Non-use of seatbelts contributes to Minnesota fatalities
For the second consecutive month, lack of seat belt use factored in a majority of Minnesota traffic deaths. In January, 13 of the 18 motorists killed were not buckled up, according to preliminary Department of Public Safety (DPS) Office of Traffic Safety crash data. In December, only five of the 23 motorists killed were belted.
"These fatalities only emphasize the point that if you don't buckle up, you are giving up the best defense you have to stay safe in the case of a crash," says Lt. Eric Roeske of the Minnesota State Patrol.
Officials say the unbelted deaths are factoring for the increase in deaths compared to this time in 2011. In January 2012, there were 19 deaths compared to 11 in 2011.
Most of the January unbelted deaths occurred in Greater Minnesota counties -- where belt compliance is historically low: Benton, Cass, Crow Wing, Faribault (2), Goodhue, Kandiyohi, Otter Tail, Rock, St. Louis, Wadena and Winona. One unbelted fatality occurred in the Twin Cities area (Dakota County).
Four of the unbelted victims were under age 30, six were ages 30-54, and three were and 55 and older.
In Minnesota it's the law for drivers and passengers in every seat to be belted.
Each year, more than half of the motorists killed in Minnesota crashes aren't belted -- translating to more than 150 deaths and 400 serious injuries annually. Eighty percent of the unbelted deaths occur on Greater Minnesota roads.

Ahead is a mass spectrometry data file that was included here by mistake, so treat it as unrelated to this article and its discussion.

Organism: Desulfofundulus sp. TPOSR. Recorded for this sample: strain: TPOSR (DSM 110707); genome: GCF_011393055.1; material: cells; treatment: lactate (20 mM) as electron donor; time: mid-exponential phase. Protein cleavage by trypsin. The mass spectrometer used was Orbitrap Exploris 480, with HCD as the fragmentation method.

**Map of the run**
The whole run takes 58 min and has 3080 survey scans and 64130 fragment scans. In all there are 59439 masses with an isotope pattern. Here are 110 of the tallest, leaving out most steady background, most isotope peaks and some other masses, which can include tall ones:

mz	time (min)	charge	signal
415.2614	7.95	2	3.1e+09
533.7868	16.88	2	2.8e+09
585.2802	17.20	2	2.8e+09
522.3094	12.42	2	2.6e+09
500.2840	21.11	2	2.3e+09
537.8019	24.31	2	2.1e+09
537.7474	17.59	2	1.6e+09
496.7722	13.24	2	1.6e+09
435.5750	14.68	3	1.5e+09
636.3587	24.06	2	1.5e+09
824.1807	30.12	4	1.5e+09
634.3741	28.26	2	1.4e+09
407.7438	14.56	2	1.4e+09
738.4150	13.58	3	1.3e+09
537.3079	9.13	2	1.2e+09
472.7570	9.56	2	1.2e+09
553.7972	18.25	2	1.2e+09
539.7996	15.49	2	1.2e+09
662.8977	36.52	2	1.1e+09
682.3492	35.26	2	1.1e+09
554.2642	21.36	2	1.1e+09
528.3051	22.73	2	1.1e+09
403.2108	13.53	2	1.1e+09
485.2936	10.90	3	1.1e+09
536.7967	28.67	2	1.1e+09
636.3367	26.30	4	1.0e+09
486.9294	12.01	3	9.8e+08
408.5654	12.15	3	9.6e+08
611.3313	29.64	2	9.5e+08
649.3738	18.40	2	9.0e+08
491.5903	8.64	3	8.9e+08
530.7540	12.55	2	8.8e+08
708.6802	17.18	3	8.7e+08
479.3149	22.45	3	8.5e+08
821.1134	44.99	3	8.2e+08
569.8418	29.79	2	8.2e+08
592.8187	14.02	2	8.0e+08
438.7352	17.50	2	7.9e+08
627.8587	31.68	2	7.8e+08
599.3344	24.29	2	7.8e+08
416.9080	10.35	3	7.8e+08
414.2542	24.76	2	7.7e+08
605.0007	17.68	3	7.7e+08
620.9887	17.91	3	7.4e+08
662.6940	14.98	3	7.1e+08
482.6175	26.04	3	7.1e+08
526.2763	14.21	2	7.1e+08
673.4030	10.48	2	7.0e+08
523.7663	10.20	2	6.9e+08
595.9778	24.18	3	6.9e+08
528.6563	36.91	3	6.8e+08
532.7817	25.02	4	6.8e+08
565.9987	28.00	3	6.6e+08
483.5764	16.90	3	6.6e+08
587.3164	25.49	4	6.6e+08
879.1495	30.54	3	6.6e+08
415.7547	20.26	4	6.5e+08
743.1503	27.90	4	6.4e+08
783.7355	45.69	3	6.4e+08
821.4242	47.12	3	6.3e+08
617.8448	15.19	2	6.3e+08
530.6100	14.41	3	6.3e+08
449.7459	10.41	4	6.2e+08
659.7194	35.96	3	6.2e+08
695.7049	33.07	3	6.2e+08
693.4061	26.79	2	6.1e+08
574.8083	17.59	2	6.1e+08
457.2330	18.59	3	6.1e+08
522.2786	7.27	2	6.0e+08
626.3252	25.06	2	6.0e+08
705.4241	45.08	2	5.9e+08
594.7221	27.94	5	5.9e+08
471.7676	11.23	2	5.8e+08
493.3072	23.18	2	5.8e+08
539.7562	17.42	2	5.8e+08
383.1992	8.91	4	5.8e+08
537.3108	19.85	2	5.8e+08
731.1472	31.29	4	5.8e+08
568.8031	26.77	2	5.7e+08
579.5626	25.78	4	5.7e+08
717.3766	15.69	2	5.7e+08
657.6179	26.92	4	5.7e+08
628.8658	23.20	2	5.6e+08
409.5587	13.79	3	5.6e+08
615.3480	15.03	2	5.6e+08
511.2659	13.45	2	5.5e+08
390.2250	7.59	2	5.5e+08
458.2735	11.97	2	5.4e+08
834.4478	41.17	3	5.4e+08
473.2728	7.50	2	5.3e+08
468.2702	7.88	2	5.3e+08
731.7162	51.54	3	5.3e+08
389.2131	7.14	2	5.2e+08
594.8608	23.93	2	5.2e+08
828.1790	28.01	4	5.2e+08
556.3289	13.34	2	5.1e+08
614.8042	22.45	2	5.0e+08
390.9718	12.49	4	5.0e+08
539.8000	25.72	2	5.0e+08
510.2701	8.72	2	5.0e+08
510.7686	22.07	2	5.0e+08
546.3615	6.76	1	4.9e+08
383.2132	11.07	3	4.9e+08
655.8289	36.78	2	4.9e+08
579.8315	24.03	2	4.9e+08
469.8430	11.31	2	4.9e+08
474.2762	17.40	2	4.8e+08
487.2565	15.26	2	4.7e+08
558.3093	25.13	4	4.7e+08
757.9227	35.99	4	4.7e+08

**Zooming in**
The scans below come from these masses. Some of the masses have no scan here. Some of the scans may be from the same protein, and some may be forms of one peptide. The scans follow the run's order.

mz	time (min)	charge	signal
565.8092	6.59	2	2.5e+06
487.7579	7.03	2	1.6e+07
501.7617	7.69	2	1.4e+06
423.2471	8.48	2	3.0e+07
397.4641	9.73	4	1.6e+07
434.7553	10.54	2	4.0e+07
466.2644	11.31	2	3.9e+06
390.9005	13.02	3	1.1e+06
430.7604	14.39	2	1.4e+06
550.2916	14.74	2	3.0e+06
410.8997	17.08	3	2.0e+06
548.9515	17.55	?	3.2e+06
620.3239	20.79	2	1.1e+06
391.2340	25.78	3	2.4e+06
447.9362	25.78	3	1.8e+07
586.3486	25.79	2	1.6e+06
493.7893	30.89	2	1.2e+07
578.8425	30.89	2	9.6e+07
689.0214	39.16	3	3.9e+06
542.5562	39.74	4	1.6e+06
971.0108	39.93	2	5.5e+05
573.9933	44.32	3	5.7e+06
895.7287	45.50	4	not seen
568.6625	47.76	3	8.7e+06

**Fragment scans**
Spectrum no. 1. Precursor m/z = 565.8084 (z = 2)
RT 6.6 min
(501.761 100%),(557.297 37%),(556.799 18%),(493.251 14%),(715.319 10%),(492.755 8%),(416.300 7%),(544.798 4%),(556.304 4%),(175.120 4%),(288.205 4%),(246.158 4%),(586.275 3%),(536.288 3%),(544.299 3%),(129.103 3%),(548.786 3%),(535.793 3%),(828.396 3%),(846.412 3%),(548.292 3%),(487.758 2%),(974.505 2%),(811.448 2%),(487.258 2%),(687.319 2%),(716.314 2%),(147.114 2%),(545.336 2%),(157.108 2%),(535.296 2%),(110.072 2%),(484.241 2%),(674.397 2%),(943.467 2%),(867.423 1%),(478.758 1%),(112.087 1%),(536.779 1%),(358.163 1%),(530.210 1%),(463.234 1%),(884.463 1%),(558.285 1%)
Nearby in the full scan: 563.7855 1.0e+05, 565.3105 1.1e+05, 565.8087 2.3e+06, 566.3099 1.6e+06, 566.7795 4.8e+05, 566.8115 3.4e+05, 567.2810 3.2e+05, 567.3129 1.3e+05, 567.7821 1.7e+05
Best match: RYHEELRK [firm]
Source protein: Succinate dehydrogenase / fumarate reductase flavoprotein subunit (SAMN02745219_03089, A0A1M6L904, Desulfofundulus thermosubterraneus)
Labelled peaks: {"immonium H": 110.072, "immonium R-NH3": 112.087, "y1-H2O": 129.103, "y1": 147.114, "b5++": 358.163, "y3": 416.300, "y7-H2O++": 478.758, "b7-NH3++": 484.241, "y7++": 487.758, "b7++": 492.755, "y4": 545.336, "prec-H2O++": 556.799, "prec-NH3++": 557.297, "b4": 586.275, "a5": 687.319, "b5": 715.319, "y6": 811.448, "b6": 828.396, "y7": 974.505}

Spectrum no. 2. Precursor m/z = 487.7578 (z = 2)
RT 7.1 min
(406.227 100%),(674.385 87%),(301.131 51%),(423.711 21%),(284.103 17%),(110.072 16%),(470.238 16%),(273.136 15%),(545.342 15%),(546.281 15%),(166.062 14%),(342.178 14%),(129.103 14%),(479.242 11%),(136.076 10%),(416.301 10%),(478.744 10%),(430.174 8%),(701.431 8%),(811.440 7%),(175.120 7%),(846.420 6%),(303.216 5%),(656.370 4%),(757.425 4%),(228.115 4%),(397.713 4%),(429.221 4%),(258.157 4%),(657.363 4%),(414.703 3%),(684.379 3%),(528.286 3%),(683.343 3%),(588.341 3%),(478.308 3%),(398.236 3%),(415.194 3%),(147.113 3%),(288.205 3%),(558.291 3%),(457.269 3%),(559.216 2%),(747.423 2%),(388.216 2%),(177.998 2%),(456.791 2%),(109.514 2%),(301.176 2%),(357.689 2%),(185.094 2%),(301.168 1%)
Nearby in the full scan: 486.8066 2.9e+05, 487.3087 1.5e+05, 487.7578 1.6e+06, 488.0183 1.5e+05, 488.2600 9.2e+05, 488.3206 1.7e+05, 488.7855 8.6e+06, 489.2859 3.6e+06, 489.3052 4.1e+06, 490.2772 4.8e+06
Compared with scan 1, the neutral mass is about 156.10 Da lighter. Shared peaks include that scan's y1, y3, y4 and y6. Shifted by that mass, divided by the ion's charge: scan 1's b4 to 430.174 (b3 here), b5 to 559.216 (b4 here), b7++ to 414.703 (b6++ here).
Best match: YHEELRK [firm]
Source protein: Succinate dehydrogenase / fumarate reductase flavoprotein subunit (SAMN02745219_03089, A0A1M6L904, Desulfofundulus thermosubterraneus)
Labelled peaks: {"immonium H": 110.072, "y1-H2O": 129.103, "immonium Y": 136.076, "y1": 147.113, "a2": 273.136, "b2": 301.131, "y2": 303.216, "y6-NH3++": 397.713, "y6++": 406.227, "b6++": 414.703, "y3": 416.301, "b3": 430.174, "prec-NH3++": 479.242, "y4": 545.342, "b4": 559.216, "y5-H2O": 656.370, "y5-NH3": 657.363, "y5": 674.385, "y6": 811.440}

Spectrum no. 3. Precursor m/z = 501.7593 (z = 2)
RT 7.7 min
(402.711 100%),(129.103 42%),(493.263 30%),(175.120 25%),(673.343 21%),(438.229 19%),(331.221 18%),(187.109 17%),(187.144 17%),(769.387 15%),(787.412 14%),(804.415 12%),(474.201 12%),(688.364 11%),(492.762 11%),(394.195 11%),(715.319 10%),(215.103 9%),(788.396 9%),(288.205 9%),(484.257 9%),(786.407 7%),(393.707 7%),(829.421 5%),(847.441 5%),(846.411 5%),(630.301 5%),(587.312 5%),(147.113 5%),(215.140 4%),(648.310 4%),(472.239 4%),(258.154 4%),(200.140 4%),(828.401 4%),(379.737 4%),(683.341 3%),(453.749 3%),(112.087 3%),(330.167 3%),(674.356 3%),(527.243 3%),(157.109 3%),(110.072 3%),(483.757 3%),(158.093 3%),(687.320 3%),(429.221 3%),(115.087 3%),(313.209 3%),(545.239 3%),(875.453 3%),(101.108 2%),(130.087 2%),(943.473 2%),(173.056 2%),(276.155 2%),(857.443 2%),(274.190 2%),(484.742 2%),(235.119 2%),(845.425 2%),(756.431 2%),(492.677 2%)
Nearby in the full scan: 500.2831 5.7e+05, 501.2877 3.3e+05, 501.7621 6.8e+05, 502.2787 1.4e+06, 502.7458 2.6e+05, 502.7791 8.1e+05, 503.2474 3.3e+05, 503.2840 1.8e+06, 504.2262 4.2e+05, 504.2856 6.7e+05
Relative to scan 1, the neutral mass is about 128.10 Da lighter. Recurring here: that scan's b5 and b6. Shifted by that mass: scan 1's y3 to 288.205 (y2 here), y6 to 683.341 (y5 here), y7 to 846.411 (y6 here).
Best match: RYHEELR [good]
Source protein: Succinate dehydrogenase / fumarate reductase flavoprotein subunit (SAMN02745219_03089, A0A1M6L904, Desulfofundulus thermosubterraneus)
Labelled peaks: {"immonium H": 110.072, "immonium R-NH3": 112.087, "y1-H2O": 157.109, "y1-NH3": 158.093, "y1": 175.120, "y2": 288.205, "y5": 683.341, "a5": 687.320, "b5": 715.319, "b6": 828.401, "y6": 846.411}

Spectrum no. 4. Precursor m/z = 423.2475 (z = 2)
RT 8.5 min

Seat Belt Facts and Tips:
Seat belts restrain motorists in the vehicle's designed protective space, giving them room to live in the event of a crash. Seat belts also keep drivers correctly positioned behind the wheel.
In rollover crashes, unbelted motorists are usually ejected from the vehicle -- in most cases, the vehicle will roll over them. In less severe crashes, an unbelted motorist may crack teeth out on the steering wheel or break their nose, and even slam into and injure others in the vehicle.
Wear lap belts low and snug across the hips; shoulder straps should never be tucked under an arm or behind the back -- not only is this unsafe, it is illegal.
Children under age 13 should always ride in the back seat. Children who have outgrown a forward-facing harness restraint should ride in a booster seat until they are 4-feet 9-inches tall.
Pregnant women should wear the lap belt under the stomach, as low on the hips as possible and against the upper thighs. The shoulder belt should rest between the breasts.
Airbags are designed to work with seat belts to keep vehicle occupants in a safe position during a crash -- airbags are not effective when the motorist is not belted.